Did "Hannibal" prevent you from beating your wife?

The authors of

Does movie violence cause violent crime?

noting that lab experiments don’t answer the important questions and that correlations between violent crime and media exposure don’t establish causality (CRAZY talk), ask whether violent crime increases when violent blockbusters are released. They find that violent blockbusters decrease the incidence of violent crime, which, they suggest, may simply be because people drink less on nights they go to the movies.

Examing Table 1 in the Appendix, I think the results aren’t surprising, because watching “Gladiator” would not incite me to violence to nearly the extent that “You’ve got Mail” or “Birdcage” would.

Umm. I drink more when I go to the movies. I watch bad movies. :(

Your people are different. Drunken singing in the Fatherland, along with the attendant restrictive leather shortpants, do not lend themselves well to violence. No amount of weapon brandishing or jocular posturing will ever lead to even a shed tear and skinned knee in liebe Deutschland. On the other hand, your people can be whipped into a screeching frenzy sufficient to sustain troops on a fifty day march to invade their neighbors by the mere thought of crisply folded khaki pants.

“Hannibal” did stop me from eating my…

Aw, nevermind.

On the other hand, a working paper by one of the same authors appears to show that exposure to the Super Bowl does cause you to beat your wife, particularly if you’re drinking, and particularly if your team loses:

Professional sports and domestic violence.

The paper doesn’t appear to actually exist yet; the link is to the tables and figures, from which I gleaned the above. Here’s how domestic assaults vary on the the three weeks surrounding the Super Bowl:

I assume Craig T. Anderson will start a new crusade in the popular media to ban the Super Bowl rather than video games.

That’s one assault per half-million people in the US associated with the Super Bowl. 600 total annual Super Bowl assaults.

Do we need to start with straw men already? Craig (A.) Anderson has published a lot on gaming and violence, appeared as a talking head, and given information to Congress. Can you find any evidence that he has advocated an outright ban on video games? As far as I can tell, he wants better rating systems, less ability for minors to obtain violent games without parental consent, and more education (especially to kids and parents) on the effects of media exposure to violence.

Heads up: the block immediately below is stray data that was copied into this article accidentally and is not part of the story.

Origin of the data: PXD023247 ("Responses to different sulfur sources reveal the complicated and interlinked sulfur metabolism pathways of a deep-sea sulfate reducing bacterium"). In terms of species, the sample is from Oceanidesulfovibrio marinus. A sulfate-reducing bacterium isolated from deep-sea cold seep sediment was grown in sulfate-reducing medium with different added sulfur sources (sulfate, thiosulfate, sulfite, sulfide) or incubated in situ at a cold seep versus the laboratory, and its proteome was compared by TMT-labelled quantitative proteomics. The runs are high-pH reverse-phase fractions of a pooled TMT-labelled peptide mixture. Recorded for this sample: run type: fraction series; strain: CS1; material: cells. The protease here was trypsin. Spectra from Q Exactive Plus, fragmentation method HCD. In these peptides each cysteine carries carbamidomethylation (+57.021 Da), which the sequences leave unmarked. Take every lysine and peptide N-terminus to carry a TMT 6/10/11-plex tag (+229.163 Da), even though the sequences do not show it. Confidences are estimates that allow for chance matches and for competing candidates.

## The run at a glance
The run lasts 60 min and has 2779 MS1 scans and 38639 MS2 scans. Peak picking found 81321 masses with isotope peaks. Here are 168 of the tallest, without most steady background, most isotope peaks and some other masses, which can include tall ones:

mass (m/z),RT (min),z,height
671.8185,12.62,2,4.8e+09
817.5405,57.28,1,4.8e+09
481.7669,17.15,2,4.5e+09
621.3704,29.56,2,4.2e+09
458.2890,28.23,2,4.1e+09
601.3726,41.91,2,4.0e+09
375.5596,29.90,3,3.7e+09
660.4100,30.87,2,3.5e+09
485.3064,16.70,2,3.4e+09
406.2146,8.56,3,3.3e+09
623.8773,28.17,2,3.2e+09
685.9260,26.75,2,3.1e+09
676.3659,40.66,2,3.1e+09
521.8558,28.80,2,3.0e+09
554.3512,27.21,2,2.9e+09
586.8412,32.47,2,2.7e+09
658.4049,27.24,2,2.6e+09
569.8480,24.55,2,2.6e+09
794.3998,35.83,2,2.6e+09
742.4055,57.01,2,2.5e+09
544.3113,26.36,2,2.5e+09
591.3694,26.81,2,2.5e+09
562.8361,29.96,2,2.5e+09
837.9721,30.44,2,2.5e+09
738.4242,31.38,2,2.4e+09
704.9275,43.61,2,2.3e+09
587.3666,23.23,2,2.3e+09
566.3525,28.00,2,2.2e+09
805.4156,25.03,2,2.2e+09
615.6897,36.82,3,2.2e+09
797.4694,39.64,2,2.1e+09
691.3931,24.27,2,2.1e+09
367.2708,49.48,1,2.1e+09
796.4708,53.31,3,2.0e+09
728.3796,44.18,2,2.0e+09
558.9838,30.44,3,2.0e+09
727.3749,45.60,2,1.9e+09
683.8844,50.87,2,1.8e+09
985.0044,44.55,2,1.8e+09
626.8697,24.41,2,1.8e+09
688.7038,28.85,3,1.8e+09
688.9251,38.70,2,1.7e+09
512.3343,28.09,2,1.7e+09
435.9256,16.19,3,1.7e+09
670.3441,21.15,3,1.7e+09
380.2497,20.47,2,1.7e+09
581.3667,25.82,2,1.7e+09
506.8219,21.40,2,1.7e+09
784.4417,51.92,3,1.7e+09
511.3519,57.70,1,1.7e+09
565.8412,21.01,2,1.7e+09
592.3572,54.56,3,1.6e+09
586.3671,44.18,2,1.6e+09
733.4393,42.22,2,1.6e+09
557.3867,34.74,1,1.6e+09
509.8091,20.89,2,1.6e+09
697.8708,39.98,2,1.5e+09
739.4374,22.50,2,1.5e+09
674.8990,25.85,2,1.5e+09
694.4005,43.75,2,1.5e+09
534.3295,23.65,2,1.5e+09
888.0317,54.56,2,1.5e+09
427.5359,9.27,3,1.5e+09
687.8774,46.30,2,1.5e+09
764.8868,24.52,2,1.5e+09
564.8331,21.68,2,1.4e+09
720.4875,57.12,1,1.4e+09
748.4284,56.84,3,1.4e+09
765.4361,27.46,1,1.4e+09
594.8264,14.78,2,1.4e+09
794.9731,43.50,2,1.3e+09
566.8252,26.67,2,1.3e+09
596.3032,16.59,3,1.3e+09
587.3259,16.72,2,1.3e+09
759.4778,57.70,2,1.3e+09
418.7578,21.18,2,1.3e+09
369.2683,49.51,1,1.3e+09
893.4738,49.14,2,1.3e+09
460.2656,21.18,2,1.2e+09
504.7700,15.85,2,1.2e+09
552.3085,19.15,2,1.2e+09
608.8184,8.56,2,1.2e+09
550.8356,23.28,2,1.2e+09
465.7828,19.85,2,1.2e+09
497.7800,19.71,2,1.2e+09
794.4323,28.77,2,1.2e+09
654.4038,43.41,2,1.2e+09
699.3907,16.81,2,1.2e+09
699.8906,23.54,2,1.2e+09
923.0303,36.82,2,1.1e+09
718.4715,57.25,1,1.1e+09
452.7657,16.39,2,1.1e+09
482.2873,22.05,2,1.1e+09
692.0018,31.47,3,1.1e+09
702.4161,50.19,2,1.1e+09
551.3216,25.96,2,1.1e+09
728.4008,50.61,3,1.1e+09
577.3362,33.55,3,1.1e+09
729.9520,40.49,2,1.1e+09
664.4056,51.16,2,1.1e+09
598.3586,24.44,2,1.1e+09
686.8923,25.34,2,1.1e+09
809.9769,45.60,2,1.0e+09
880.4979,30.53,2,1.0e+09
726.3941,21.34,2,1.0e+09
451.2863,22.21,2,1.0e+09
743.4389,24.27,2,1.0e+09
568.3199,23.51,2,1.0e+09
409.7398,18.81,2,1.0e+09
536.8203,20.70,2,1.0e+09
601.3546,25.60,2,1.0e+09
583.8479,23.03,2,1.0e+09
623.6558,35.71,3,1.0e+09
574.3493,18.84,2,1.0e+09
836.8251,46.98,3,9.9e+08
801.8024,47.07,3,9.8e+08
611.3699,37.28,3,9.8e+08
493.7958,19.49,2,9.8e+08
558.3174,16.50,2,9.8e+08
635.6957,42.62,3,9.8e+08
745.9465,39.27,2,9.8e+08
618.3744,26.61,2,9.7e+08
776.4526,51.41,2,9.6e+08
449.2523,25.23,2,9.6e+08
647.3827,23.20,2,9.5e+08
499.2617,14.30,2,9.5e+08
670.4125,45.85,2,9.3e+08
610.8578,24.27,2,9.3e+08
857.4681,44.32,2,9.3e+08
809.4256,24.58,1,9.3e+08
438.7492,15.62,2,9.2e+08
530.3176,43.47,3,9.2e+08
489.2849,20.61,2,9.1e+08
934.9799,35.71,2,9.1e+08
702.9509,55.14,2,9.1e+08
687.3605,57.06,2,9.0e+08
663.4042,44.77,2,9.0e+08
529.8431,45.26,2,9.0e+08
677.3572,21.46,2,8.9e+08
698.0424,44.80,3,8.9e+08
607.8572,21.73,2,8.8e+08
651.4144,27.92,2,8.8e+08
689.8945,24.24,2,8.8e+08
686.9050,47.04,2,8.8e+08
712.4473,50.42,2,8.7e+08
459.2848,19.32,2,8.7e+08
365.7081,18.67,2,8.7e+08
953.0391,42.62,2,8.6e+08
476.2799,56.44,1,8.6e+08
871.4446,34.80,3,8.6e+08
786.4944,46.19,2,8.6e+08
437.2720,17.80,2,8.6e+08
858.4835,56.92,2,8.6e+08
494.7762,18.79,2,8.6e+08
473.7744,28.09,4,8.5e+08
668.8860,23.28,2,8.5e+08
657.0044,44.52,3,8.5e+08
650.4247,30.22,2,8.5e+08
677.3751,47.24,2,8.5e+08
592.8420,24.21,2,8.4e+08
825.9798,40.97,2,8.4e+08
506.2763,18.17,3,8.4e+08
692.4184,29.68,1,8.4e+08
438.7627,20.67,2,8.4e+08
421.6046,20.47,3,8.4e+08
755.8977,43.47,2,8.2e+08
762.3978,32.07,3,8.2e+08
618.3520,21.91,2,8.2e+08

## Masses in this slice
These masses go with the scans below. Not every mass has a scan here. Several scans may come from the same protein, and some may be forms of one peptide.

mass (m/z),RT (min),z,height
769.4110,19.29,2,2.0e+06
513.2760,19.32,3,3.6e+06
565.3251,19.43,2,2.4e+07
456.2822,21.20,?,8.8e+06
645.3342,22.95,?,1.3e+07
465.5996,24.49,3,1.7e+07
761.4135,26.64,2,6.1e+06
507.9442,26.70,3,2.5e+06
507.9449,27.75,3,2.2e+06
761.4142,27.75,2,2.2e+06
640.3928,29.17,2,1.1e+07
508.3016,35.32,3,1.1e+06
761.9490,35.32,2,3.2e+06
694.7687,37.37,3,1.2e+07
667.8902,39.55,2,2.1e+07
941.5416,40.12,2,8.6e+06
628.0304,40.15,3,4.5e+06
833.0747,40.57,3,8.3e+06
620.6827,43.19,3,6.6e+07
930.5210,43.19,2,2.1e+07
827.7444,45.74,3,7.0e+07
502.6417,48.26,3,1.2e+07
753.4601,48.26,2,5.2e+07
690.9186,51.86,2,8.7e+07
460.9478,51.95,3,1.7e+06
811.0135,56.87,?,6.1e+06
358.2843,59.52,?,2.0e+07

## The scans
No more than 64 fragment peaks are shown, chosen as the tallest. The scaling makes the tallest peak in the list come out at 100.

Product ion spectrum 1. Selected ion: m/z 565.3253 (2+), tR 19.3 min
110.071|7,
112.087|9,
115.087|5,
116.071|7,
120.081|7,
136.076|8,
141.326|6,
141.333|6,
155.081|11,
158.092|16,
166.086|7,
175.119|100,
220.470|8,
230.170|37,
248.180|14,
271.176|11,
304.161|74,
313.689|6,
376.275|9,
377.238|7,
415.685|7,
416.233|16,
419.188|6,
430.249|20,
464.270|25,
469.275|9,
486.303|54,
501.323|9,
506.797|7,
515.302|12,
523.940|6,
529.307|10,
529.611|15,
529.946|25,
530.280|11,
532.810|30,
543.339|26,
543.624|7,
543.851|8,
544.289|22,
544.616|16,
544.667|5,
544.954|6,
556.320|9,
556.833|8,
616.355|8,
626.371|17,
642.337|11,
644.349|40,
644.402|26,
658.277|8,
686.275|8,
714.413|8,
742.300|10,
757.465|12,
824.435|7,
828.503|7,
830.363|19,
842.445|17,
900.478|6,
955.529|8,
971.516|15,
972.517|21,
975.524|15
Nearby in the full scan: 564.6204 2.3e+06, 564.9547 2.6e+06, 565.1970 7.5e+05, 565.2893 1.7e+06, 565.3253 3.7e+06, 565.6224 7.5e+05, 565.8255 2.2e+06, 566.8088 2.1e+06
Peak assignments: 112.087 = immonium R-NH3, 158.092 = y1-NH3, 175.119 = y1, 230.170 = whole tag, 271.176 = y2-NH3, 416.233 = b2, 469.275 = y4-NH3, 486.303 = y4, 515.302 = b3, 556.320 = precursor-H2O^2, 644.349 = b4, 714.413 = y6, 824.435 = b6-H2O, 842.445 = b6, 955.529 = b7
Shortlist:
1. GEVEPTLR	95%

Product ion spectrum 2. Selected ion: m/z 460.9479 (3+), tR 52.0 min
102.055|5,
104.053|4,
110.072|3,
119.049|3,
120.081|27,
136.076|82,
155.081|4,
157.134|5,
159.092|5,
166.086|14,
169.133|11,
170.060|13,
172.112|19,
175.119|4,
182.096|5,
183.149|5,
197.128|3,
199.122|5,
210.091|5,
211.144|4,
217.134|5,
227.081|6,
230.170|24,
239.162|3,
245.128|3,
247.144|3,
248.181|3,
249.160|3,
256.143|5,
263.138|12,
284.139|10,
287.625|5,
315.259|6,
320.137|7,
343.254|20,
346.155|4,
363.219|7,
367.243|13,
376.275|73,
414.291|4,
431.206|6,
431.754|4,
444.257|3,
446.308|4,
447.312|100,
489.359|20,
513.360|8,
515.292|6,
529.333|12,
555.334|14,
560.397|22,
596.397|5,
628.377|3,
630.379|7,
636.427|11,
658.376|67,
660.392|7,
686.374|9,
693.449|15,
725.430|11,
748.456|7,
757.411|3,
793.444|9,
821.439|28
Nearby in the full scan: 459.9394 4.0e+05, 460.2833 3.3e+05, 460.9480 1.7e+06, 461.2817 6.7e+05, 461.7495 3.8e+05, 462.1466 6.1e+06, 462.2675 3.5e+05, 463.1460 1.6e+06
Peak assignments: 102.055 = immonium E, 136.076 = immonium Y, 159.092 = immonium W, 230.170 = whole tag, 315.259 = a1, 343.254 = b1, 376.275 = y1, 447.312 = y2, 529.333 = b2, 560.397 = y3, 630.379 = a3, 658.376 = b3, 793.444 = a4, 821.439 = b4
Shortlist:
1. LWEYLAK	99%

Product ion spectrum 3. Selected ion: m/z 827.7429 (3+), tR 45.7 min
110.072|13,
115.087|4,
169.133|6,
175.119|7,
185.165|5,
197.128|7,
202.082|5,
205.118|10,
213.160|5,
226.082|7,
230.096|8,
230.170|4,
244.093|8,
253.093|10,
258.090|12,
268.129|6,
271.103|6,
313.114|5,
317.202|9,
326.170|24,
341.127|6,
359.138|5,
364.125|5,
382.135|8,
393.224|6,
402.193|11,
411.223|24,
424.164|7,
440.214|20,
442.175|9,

You may disagree with his findings, but there’s a world of difference between what Anderson’s advocating and the position of extreme folks like Jack Thompson.

That’s 600 families ruined because of the Super Bowl. Think of the children! Ban football!

Change that to “crusade against violent video games” if you prefer, Sidd. Does Jack Thompson actually propose banning video games? Is there really a big difference between his policy recommendations and Anderson’s (serious question)?

I don’t really know. I don’t pay much attention to Thompson after reading his statements filled with hyperbole and conclusions that inappropriately generalize from research findings. I find Anderson’s studies to be both theoretically and empirically consistent with prior work.

You explicitly linked Anderson’s name to a crusade for a ban on video games earlier in this thread, and I believe that was an unsupported claim. I threw out Thompson’s name as an extremist who may well have called for a ban, but we can leave Thompson out of it. You still have yet to substantiate your claim that Anderson called for a ban on any kind of game or media. I guess you could call age restrictions on the sale of certain violent games a ban.

If that’s what you meant, I apologize, but you seemed to me to be overgeneralizing and dismissive of Anderson’s findings and recommendations.

Much like the NRA must fight tooth and nail against any encroachment on their 2nd amendment rights, we gamers feel obliged to fight against any and all restrictions on video game sales, no matter how reasonable they may seem on the surface.

Or do you want to live in a world where children can’t shoot virtual hookers in the face after having virtual sex? I sure don’t.

Geez, Sidd, I already retracted the specious “ban” comment.

Anderson’s work is low quality and the way he presents it in the popular media is completely irresponsible. Perhaps you missed the big goofy thread in which I elaborated on that claim in some detail.

I apologize – you did take out “ban” in your follow-up post.

I missed the earlier thread; these days, I usually avoid Qt3 thread topics discussing studies that report any negative influence of gaming. After reading the thread, it’s obvious we disagree on overall findings in this area. We agree that more longitudinal work would be quite helpful.